Saturday, November 17, 2012
One of the infuriating data points that came out of Mitt Romney's loss on Election Day was the catastrophic failure of ORCA, a GOTV effort, based around a computer program that brought live voter data to the Romney camp's Boston HQ so that they could better deploy resources to hustle up voters who hadn't made it to the polls. At least that's what it was supposed to do. The program apparently crashed, stranding tens of thousands of volunteers and leaving the GOP blind. This is why tech companies don't like to release the beta version of their latest products. (Word on the street is that Romneys wizz-kids didn't do a system-wide test before election day. We kept being told this was the "most important election of our lifetime" but it sure is beginning to look like a lot of people in the upper levels of the GOP didn't act like it.)
By contrast, check out this inside look at the Obama campaign's data-mining system, named Narwhal. Obama hired top tech guys from Google, Facebook, and other companies. They set up a complex cloud-based system on Amazon's servers, and then subjected it to rigorous tests, including a number of live-action practice runs. They worked 14-hour days, etc. You get the feeling Romney's guys were doing this (or were as smart)? Me neither.
That there was a massive failure of some kind is undeniable (people have testified to experiencing it in Ohio, Colorado, Florida and Virginia). But, there has been precious little talk of it from the Romney camp's after-action reports (that's in contrast to his "notorious" comment about how Obama won by giving voters gifts. more on that tomorrow). I'm sure there are a lot of red faces out there, at least there better be. But, we are being told that the GOP needs to make all sorts of dubious ideological adjustments based on a narrow election loss that you could plausibly blame, at least in part, on a crippled GOTV effort. At the very least, we should know who put this disaster together so we can make sure they are never allowed near a Republican campaign ever again. (the enterprising Stacy McCain has already named some names).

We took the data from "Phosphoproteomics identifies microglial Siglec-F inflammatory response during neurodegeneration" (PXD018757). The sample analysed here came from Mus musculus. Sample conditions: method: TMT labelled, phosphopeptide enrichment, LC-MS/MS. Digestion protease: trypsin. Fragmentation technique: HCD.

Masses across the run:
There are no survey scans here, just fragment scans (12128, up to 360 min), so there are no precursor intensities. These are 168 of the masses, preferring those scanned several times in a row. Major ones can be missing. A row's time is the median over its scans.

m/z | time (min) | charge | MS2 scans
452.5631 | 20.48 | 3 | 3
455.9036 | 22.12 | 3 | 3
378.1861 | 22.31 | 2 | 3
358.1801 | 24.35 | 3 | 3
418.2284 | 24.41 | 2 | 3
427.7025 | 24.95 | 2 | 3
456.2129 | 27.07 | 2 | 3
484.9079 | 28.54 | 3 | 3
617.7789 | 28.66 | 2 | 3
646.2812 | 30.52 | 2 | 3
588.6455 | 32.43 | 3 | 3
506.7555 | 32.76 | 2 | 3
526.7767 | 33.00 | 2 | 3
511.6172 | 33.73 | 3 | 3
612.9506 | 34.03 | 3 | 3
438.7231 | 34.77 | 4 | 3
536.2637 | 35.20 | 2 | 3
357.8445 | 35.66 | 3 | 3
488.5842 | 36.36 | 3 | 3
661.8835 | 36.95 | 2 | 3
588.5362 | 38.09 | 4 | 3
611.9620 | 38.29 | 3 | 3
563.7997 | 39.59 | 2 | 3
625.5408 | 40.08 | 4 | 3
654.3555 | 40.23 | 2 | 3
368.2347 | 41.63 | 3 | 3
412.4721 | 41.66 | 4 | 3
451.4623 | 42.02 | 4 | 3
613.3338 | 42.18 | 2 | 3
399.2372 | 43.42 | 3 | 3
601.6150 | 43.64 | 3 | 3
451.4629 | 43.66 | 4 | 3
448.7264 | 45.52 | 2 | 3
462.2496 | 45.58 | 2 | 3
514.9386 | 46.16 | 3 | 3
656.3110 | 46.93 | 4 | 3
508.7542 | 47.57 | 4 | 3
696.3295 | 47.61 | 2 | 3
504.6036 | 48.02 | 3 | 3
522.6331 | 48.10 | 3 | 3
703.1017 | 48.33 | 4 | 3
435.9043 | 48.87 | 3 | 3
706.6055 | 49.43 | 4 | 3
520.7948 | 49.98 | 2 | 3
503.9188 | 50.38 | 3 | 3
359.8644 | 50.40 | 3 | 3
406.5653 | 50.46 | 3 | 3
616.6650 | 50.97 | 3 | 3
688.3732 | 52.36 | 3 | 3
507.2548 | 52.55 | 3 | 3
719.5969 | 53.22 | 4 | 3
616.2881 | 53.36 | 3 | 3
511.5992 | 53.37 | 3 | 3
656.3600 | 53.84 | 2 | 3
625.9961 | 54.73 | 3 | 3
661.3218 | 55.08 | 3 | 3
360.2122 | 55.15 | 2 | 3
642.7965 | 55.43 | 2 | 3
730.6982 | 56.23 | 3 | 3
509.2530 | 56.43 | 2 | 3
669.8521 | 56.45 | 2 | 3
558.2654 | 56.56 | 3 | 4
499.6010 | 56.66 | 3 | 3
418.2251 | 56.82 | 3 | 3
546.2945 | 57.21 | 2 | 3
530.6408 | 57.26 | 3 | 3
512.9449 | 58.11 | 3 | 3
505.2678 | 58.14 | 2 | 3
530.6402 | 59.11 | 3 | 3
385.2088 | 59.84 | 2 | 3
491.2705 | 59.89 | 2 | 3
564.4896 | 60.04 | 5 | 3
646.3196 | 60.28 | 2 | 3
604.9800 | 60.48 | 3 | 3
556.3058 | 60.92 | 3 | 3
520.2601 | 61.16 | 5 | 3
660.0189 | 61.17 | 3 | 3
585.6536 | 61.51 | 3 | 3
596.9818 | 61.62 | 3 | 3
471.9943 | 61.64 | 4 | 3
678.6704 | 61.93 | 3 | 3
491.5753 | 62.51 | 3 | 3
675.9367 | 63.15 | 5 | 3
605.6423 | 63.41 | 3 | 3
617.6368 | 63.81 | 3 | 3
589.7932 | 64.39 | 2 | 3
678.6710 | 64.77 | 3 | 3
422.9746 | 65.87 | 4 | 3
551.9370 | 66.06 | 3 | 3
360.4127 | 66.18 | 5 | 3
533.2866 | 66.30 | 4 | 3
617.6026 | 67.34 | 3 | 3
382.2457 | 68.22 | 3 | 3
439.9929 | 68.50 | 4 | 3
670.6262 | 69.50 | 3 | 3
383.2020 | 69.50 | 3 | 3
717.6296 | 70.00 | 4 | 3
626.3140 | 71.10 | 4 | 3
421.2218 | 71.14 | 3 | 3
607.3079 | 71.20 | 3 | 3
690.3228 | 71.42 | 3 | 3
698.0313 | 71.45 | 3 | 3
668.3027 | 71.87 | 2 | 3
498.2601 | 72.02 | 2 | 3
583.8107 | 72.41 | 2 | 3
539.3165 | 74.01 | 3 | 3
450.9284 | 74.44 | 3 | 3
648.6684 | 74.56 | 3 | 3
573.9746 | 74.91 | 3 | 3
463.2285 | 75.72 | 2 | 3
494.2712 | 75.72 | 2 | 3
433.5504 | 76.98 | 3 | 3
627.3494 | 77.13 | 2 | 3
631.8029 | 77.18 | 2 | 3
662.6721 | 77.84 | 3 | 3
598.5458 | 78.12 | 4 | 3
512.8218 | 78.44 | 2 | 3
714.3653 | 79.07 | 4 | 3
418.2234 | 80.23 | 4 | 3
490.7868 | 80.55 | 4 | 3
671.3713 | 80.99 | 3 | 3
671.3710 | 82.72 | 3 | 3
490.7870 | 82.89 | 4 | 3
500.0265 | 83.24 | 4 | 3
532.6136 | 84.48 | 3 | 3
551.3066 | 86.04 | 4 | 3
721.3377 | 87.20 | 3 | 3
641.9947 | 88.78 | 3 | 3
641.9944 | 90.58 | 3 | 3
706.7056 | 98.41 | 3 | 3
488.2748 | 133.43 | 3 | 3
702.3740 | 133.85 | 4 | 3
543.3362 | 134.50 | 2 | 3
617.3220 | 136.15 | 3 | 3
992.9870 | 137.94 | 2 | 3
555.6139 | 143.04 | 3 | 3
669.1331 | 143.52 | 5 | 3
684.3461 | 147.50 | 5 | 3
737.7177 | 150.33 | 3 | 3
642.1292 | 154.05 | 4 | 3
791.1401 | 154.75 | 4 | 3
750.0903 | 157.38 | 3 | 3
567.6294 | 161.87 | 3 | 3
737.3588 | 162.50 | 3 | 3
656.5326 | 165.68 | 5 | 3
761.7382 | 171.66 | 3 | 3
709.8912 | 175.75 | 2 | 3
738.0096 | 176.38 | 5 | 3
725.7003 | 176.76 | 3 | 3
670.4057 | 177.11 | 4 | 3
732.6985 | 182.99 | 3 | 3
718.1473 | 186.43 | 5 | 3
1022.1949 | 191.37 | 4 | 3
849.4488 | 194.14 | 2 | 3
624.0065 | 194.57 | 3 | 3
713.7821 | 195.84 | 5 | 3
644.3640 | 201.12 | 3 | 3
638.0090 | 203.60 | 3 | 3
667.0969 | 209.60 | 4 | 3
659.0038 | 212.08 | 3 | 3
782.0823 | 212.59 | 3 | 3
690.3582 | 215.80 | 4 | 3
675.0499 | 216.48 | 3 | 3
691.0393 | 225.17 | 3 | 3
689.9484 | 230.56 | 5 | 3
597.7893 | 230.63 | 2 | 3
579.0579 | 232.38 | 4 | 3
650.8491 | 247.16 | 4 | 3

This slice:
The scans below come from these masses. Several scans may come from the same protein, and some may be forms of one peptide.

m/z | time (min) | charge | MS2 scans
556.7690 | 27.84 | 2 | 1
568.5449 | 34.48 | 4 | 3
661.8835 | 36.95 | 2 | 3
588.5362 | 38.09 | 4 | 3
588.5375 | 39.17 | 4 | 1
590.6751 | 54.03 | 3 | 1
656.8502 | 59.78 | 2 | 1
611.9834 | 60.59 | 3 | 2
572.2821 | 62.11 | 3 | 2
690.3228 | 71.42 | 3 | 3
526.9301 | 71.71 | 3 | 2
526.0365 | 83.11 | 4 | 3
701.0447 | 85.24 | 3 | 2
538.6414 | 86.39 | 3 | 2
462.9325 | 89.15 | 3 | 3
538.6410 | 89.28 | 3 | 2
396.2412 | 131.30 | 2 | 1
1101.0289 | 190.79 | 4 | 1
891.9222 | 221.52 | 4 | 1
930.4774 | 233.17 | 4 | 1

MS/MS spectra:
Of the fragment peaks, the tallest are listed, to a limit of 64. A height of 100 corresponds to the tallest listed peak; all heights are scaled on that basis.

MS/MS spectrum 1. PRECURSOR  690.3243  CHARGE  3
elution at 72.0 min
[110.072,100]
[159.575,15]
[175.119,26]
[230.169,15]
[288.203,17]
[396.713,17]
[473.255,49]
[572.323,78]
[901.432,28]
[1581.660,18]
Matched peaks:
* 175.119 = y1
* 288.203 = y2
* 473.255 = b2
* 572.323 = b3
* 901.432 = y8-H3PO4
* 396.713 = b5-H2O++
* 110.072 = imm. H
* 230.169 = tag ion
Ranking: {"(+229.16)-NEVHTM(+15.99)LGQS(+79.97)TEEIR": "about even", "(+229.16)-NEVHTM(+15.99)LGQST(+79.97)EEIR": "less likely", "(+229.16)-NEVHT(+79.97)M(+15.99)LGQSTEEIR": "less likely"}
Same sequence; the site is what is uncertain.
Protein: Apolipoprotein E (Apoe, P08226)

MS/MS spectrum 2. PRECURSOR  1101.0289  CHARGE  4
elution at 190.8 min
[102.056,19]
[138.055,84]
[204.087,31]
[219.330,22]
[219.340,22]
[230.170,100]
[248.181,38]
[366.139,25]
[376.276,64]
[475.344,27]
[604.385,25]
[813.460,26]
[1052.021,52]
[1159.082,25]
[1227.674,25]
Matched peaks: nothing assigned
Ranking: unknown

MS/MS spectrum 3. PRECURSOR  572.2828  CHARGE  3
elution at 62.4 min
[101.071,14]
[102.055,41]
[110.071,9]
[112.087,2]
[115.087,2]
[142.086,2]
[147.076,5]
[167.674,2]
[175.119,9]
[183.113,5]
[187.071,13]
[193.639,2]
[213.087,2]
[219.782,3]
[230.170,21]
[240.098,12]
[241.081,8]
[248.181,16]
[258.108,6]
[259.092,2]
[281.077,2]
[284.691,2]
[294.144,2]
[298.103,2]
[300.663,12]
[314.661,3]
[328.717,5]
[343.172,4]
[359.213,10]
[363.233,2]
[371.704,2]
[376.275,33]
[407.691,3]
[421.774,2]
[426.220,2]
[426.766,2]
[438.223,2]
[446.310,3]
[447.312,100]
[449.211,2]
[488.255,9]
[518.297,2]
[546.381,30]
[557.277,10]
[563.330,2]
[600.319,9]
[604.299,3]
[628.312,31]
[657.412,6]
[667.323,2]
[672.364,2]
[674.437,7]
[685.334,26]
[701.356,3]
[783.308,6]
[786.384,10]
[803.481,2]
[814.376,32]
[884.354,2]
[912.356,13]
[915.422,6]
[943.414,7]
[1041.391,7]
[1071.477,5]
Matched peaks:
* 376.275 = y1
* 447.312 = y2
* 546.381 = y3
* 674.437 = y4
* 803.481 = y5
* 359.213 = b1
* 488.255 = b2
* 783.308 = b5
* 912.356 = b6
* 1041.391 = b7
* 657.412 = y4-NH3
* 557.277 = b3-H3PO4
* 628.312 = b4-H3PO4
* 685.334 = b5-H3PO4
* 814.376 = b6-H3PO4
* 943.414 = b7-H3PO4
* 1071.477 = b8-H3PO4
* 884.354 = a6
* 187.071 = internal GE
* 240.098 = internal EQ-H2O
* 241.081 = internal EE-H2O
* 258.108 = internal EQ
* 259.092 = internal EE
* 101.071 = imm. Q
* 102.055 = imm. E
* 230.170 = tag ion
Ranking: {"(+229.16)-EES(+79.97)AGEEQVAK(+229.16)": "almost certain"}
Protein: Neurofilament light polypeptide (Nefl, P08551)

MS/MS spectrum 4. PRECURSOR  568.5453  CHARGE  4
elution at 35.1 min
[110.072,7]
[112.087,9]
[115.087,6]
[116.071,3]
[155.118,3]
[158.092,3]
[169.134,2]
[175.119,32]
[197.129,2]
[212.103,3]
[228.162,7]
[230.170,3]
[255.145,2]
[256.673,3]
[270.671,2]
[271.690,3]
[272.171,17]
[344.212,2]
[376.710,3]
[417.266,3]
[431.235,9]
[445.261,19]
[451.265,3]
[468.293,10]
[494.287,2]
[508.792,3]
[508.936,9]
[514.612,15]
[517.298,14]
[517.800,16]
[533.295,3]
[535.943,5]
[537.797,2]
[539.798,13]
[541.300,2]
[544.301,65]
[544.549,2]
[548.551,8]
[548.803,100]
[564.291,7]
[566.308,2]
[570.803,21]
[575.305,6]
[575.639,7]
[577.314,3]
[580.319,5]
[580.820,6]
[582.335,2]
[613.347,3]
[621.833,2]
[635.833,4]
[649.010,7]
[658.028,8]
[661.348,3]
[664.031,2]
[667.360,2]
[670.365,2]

Word is now coming out that Anonymous claims to have hacked ORCA and brought the system down. Is that true? Well, they have hacked plenty of other systems in the name of global leftism, ranging from San Francisco's BART system to websites daring to support Israel. Hacking a Republican campaign would fit right in with their modus operendi. And it's not implausible that someone disabled ORCA, whether as a dirty trick or for darker reasons. Plenty of characters inside and outside of the US had reason to dread the return of Republicans to the Executive Branch, and hacking into a buggy system like ORCA - apparently ramped up in a hurry in a few months - doesn't seem like all that daunting a task, especially since the Romney camp was bragging about ORCA in the months before the election, in contrast to the tight lipped Obama operation.
Mitt Romney lost a very close election that he genuinely believed was in the bag. You could make a list of "reasons he lost" as long as your arm. The absolute failure of his GOTV operation in states where he lost by tens of thousands of votes has to be a factor, and is deserving of a lot more attention before we start making any "deals" as a sop to this or that disenchanted voting block.